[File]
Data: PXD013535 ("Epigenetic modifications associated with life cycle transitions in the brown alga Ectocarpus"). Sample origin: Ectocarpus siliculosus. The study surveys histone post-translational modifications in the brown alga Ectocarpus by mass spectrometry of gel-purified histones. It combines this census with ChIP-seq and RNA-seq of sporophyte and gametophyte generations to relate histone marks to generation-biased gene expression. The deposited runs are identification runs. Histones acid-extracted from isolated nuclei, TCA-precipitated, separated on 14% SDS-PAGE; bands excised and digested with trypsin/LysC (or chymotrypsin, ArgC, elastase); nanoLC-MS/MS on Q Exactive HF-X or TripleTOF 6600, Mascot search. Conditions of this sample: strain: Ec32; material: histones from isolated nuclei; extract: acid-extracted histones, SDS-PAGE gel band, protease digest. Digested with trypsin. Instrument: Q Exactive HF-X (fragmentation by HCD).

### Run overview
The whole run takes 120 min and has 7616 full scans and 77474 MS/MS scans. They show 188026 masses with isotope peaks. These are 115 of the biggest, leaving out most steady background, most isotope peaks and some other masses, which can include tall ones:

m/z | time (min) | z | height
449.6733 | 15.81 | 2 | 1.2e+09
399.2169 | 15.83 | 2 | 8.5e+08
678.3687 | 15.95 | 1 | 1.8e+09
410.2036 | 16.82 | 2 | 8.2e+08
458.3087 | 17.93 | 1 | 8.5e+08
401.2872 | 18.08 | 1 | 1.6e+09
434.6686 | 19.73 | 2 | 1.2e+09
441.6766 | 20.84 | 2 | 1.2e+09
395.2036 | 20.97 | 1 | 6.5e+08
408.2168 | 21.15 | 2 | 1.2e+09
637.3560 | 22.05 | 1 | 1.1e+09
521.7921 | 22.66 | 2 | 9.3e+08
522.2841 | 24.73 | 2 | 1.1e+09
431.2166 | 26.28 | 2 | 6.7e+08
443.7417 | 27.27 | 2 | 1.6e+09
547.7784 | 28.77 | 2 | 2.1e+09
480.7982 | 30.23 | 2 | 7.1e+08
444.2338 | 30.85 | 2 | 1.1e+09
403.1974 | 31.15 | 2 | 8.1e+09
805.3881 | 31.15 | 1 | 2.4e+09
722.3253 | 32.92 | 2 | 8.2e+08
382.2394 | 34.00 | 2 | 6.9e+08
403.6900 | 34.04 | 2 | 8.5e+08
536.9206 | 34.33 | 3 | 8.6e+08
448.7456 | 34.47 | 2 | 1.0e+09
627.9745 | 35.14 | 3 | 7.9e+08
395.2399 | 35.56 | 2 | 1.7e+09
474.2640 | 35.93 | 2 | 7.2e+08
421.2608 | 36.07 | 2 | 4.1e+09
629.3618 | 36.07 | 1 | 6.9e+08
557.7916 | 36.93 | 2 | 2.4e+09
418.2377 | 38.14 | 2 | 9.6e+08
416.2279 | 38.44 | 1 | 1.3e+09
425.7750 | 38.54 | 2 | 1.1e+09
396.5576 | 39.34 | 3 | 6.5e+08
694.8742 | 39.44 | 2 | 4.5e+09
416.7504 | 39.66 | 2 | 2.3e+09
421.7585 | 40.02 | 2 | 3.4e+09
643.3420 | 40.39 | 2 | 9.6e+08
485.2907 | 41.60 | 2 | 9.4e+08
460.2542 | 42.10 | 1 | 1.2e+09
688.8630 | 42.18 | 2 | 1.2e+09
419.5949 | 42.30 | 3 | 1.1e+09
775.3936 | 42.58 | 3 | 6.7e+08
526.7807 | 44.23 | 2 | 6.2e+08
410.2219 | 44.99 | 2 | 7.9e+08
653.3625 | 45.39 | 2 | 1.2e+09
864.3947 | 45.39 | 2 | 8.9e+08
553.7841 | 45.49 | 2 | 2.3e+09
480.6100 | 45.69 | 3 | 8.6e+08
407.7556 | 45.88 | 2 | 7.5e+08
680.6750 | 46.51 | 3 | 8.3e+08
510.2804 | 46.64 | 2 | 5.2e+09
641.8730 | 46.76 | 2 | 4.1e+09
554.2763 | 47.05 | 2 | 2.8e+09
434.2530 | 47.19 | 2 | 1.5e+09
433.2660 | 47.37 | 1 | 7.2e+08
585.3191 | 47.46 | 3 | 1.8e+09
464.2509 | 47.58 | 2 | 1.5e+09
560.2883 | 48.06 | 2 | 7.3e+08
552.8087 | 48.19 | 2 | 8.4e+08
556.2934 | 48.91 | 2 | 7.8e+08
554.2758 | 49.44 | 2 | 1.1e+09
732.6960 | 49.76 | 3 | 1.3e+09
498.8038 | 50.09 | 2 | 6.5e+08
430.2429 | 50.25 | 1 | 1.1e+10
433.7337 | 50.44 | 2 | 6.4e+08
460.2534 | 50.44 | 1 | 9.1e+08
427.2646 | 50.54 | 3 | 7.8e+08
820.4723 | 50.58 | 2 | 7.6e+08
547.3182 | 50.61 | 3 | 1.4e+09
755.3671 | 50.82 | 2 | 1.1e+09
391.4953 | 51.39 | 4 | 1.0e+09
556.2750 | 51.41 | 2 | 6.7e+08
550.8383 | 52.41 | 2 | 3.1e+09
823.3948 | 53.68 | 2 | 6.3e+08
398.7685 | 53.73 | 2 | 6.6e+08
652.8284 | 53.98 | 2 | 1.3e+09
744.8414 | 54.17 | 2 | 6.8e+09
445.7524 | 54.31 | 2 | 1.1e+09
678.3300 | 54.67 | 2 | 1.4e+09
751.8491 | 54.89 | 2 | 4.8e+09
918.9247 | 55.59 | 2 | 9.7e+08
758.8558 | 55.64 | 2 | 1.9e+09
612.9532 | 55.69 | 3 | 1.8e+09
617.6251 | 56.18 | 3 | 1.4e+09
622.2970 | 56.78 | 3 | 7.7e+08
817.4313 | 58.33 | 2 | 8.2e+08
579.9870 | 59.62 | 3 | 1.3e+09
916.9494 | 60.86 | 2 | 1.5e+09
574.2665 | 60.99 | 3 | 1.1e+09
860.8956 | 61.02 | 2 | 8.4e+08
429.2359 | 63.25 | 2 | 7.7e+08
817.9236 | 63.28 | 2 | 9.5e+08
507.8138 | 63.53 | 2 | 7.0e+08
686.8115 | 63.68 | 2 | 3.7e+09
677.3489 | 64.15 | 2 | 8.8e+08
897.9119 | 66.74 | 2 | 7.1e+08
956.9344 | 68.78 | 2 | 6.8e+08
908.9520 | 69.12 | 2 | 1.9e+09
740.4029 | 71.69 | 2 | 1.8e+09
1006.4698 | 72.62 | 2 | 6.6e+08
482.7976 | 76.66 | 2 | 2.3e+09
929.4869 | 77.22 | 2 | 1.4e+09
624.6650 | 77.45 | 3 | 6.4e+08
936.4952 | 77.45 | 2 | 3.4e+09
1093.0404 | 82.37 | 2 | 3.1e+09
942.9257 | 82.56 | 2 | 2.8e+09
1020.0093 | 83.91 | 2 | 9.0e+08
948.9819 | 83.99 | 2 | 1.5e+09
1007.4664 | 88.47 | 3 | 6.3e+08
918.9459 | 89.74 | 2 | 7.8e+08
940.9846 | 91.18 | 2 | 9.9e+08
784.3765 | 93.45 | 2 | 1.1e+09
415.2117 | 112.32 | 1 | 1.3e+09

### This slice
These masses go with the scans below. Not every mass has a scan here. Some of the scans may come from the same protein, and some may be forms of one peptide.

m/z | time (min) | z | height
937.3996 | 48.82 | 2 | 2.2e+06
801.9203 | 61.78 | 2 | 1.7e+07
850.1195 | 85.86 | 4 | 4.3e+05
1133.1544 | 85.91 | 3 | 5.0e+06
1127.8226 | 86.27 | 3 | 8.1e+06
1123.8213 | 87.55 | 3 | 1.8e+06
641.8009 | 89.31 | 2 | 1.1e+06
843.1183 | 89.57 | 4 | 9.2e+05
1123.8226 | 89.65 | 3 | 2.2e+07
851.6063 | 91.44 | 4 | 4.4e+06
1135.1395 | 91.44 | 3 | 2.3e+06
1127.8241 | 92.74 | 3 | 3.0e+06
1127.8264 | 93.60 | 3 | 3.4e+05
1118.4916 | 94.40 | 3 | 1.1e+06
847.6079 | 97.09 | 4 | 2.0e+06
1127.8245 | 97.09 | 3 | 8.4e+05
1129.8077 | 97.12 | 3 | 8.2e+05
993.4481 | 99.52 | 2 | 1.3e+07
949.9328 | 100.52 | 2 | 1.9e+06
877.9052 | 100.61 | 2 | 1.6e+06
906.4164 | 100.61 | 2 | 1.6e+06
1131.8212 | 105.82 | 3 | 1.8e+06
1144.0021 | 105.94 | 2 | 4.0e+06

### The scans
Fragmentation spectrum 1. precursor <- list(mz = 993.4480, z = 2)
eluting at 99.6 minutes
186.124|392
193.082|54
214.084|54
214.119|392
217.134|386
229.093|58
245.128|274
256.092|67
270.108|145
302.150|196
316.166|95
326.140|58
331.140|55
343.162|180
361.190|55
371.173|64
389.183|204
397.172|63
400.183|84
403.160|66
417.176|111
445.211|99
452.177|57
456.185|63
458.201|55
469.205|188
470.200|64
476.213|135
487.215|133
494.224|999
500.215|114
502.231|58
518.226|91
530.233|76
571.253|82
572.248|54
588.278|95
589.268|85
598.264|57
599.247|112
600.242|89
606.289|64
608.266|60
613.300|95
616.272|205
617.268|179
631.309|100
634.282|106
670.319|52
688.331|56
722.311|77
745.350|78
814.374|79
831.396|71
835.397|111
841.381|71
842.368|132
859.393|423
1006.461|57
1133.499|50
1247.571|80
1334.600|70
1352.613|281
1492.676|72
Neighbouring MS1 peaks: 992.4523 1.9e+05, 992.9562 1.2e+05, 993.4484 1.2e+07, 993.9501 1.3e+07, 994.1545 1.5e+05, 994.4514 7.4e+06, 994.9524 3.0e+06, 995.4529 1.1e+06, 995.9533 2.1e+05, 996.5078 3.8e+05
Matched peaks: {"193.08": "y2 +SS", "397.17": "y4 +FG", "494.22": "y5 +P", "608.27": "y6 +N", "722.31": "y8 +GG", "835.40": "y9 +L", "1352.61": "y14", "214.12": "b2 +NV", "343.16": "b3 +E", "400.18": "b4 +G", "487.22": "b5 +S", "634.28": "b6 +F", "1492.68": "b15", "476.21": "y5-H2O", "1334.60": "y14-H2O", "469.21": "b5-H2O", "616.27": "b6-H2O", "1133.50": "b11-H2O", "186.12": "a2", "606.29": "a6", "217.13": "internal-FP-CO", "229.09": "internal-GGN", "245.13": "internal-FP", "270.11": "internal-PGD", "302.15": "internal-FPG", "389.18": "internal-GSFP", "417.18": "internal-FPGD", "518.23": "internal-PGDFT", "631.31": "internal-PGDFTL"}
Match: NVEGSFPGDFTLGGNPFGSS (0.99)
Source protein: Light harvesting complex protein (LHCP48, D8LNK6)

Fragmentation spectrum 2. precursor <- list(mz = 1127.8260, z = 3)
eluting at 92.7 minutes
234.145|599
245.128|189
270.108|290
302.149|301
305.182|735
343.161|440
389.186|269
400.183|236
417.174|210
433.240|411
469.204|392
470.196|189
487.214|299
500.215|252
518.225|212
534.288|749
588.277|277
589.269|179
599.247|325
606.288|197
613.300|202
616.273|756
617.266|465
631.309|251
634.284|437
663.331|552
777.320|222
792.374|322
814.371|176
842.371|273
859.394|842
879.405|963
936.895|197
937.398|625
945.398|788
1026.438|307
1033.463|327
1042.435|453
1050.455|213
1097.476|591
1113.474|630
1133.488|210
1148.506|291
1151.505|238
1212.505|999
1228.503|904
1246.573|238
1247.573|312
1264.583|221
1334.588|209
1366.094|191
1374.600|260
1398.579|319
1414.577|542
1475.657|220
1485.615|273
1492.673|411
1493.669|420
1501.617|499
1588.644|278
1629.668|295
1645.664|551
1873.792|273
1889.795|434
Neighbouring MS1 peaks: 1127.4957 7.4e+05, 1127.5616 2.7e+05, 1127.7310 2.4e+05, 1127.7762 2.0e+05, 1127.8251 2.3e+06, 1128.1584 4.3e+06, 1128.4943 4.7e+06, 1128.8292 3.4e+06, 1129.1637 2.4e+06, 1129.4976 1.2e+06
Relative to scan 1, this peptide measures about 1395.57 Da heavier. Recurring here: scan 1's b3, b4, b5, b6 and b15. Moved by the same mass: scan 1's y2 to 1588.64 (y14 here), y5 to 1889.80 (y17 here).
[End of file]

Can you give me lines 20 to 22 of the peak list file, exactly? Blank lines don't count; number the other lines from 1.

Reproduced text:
547.7784 | 28.77 | 2 | 2.1e+09
480.7982 | 30.23 | 2 | 7.1e+08
444.2338 | 30.85 | 2 | 1.1e+09